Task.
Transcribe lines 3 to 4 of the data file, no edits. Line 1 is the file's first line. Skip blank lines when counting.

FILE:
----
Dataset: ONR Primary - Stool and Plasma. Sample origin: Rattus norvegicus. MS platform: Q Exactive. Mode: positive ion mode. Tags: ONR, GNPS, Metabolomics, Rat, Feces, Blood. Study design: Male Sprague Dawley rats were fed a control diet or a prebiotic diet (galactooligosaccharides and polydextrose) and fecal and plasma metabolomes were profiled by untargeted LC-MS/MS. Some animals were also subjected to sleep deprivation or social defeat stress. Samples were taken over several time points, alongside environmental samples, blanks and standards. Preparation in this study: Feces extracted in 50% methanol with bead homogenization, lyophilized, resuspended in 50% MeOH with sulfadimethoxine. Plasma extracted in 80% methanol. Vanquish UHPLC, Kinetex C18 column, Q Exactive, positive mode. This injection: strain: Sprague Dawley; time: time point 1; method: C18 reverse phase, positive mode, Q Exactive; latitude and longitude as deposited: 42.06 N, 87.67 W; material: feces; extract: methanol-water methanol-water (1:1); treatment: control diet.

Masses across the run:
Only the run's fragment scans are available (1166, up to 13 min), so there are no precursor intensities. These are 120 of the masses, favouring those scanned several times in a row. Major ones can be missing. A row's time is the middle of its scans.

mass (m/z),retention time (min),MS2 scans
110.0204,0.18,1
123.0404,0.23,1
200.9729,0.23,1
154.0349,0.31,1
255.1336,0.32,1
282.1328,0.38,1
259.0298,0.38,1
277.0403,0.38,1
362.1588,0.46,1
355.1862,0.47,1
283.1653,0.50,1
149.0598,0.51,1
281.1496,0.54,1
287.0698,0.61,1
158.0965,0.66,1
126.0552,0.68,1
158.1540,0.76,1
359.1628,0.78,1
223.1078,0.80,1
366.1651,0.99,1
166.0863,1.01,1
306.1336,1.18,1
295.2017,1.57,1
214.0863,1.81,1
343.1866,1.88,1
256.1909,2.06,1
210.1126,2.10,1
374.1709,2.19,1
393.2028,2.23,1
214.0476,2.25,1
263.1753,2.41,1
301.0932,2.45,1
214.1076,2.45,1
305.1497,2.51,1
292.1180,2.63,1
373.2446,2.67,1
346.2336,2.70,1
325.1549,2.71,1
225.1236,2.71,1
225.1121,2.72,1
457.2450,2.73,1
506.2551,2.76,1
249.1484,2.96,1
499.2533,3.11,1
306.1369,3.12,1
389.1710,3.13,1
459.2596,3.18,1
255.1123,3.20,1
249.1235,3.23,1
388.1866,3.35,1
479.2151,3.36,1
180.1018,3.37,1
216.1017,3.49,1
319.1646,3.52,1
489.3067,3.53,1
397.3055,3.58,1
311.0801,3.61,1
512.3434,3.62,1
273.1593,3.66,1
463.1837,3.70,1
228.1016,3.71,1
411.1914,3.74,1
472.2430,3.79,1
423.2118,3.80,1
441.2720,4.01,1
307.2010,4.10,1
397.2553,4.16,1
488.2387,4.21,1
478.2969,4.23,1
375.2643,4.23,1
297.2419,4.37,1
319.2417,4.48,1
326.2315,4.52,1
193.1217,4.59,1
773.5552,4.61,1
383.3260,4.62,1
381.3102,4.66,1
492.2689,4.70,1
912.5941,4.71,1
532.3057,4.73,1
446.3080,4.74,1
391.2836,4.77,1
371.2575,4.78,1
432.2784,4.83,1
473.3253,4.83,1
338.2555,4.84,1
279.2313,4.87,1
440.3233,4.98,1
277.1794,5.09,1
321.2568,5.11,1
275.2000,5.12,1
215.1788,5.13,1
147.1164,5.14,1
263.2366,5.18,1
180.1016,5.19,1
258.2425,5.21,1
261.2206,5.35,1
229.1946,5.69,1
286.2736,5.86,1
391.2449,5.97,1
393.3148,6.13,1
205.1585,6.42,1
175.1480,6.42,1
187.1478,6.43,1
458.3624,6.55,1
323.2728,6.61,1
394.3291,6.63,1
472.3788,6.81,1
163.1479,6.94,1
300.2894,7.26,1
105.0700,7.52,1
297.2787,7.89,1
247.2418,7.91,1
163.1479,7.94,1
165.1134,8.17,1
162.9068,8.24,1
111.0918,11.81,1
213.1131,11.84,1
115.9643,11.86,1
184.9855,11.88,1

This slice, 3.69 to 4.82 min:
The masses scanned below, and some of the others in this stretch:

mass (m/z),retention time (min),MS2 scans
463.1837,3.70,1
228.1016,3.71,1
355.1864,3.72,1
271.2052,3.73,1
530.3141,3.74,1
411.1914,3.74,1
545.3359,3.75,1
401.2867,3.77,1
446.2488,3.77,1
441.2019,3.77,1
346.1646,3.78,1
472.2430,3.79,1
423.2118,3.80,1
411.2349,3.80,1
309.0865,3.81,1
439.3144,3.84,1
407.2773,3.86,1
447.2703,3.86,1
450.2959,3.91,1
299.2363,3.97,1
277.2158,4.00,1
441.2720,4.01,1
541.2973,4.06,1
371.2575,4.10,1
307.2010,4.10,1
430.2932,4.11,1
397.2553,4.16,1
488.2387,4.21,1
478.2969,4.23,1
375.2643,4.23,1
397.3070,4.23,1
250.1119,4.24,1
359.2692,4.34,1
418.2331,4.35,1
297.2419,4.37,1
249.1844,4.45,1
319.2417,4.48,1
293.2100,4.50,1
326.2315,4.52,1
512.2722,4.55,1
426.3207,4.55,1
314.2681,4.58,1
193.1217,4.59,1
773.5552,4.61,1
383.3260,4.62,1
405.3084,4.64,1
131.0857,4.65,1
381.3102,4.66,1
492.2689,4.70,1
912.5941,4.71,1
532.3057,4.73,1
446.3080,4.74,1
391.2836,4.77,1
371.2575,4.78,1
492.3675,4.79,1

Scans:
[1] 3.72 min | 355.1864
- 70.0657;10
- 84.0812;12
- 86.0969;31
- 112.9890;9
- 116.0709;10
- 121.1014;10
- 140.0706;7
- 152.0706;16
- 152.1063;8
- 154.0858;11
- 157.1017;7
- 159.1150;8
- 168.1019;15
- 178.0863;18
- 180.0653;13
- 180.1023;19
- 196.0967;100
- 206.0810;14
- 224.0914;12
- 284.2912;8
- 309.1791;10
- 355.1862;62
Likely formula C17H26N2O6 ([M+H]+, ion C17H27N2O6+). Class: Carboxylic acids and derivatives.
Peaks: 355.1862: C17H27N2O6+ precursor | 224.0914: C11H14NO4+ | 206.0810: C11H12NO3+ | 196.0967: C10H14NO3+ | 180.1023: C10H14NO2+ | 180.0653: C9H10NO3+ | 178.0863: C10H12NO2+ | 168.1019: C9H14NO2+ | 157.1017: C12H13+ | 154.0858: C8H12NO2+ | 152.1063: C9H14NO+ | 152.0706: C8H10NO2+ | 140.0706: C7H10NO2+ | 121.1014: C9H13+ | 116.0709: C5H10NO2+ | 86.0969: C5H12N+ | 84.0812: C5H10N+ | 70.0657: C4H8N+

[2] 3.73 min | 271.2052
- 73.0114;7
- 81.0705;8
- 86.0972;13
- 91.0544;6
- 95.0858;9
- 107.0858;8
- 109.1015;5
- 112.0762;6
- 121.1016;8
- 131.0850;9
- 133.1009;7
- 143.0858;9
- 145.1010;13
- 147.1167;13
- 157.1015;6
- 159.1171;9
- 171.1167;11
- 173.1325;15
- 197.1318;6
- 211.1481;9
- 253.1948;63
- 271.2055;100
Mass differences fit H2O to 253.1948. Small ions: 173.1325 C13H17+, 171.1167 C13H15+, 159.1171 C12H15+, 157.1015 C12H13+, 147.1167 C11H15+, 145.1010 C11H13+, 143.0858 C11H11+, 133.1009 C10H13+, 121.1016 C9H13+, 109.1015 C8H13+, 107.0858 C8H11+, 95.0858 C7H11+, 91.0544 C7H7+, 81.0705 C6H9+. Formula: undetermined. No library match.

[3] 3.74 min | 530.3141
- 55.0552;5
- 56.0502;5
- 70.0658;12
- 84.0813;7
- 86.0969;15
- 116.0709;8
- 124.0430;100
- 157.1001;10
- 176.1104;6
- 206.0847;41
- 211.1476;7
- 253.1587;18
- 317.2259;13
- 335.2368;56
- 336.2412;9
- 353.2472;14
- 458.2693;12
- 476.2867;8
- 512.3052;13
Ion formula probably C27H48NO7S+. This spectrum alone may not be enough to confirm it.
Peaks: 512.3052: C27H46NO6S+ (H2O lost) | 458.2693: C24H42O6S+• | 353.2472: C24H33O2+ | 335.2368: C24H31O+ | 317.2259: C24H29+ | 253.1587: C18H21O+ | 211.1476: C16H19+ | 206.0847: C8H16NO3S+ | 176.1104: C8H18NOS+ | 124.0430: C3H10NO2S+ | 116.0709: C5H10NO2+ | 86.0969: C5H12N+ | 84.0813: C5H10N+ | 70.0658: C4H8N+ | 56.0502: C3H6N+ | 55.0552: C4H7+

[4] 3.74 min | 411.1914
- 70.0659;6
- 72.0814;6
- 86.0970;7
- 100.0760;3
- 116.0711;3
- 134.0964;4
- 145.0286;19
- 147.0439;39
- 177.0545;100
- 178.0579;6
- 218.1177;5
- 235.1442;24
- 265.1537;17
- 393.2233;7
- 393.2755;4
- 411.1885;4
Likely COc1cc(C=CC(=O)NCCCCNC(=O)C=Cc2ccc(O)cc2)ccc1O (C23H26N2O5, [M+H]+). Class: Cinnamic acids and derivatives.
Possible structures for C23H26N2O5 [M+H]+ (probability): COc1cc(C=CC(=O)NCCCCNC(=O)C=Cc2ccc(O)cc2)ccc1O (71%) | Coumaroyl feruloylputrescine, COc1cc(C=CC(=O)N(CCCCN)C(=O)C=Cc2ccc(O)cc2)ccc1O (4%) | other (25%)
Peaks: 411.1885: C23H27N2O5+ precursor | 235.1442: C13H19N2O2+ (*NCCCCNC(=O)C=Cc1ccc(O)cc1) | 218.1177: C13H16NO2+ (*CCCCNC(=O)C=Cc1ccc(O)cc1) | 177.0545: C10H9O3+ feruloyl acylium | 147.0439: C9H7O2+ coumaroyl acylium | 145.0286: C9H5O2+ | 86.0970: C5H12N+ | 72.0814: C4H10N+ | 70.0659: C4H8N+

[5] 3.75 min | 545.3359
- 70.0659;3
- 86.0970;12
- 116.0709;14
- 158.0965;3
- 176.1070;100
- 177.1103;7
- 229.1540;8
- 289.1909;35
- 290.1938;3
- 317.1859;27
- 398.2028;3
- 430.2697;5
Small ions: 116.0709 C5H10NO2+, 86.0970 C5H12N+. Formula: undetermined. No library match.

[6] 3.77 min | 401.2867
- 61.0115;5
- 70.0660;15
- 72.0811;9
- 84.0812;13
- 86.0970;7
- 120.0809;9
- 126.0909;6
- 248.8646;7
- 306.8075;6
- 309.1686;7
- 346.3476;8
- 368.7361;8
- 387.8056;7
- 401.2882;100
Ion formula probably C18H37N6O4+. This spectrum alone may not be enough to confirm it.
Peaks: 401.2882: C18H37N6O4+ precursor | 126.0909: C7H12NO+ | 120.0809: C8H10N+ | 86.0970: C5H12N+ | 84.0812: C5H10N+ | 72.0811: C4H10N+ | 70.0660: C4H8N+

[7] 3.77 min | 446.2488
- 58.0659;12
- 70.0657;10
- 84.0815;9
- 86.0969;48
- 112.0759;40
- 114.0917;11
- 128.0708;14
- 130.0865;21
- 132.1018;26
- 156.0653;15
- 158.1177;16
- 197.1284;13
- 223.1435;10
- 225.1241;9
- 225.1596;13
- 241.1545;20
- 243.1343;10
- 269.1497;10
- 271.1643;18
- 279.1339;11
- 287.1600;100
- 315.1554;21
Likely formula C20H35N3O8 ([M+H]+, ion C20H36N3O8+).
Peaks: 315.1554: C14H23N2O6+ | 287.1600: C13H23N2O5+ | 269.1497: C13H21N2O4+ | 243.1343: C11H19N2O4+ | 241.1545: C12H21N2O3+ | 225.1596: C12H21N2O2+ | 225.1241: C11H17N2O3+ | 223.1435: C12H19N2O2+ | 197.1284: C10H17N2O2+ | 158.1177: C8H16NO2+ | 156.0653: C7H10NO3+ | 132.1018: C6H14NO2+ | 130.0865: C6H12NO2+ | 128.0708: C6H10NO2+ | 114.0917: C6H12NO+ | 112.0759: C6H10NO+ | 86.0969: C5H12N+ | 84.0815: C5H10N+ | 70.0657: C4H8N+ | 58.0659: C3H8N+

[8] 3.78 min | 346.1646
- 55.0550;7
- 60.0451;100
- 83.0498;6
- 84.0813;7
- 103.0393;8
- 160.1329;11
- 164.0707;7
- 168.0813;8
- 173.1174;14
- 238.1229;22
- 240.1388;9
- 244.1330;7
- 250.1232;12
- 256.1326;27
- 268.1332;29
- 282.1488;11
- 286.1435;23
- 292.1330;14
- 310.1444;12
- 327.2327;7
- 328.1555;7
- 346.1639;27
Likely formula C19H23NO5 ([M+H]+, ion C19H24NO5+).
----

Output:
Only the run's fragment scans are available (1166, up to 13 min), so there are no precursor intensities. These are 120 of the masses, favouring those scanned several times in a row. Major ones can be missing. A row's time is the middle of its scans.

mass (m/z),retention time (min),MS2 scans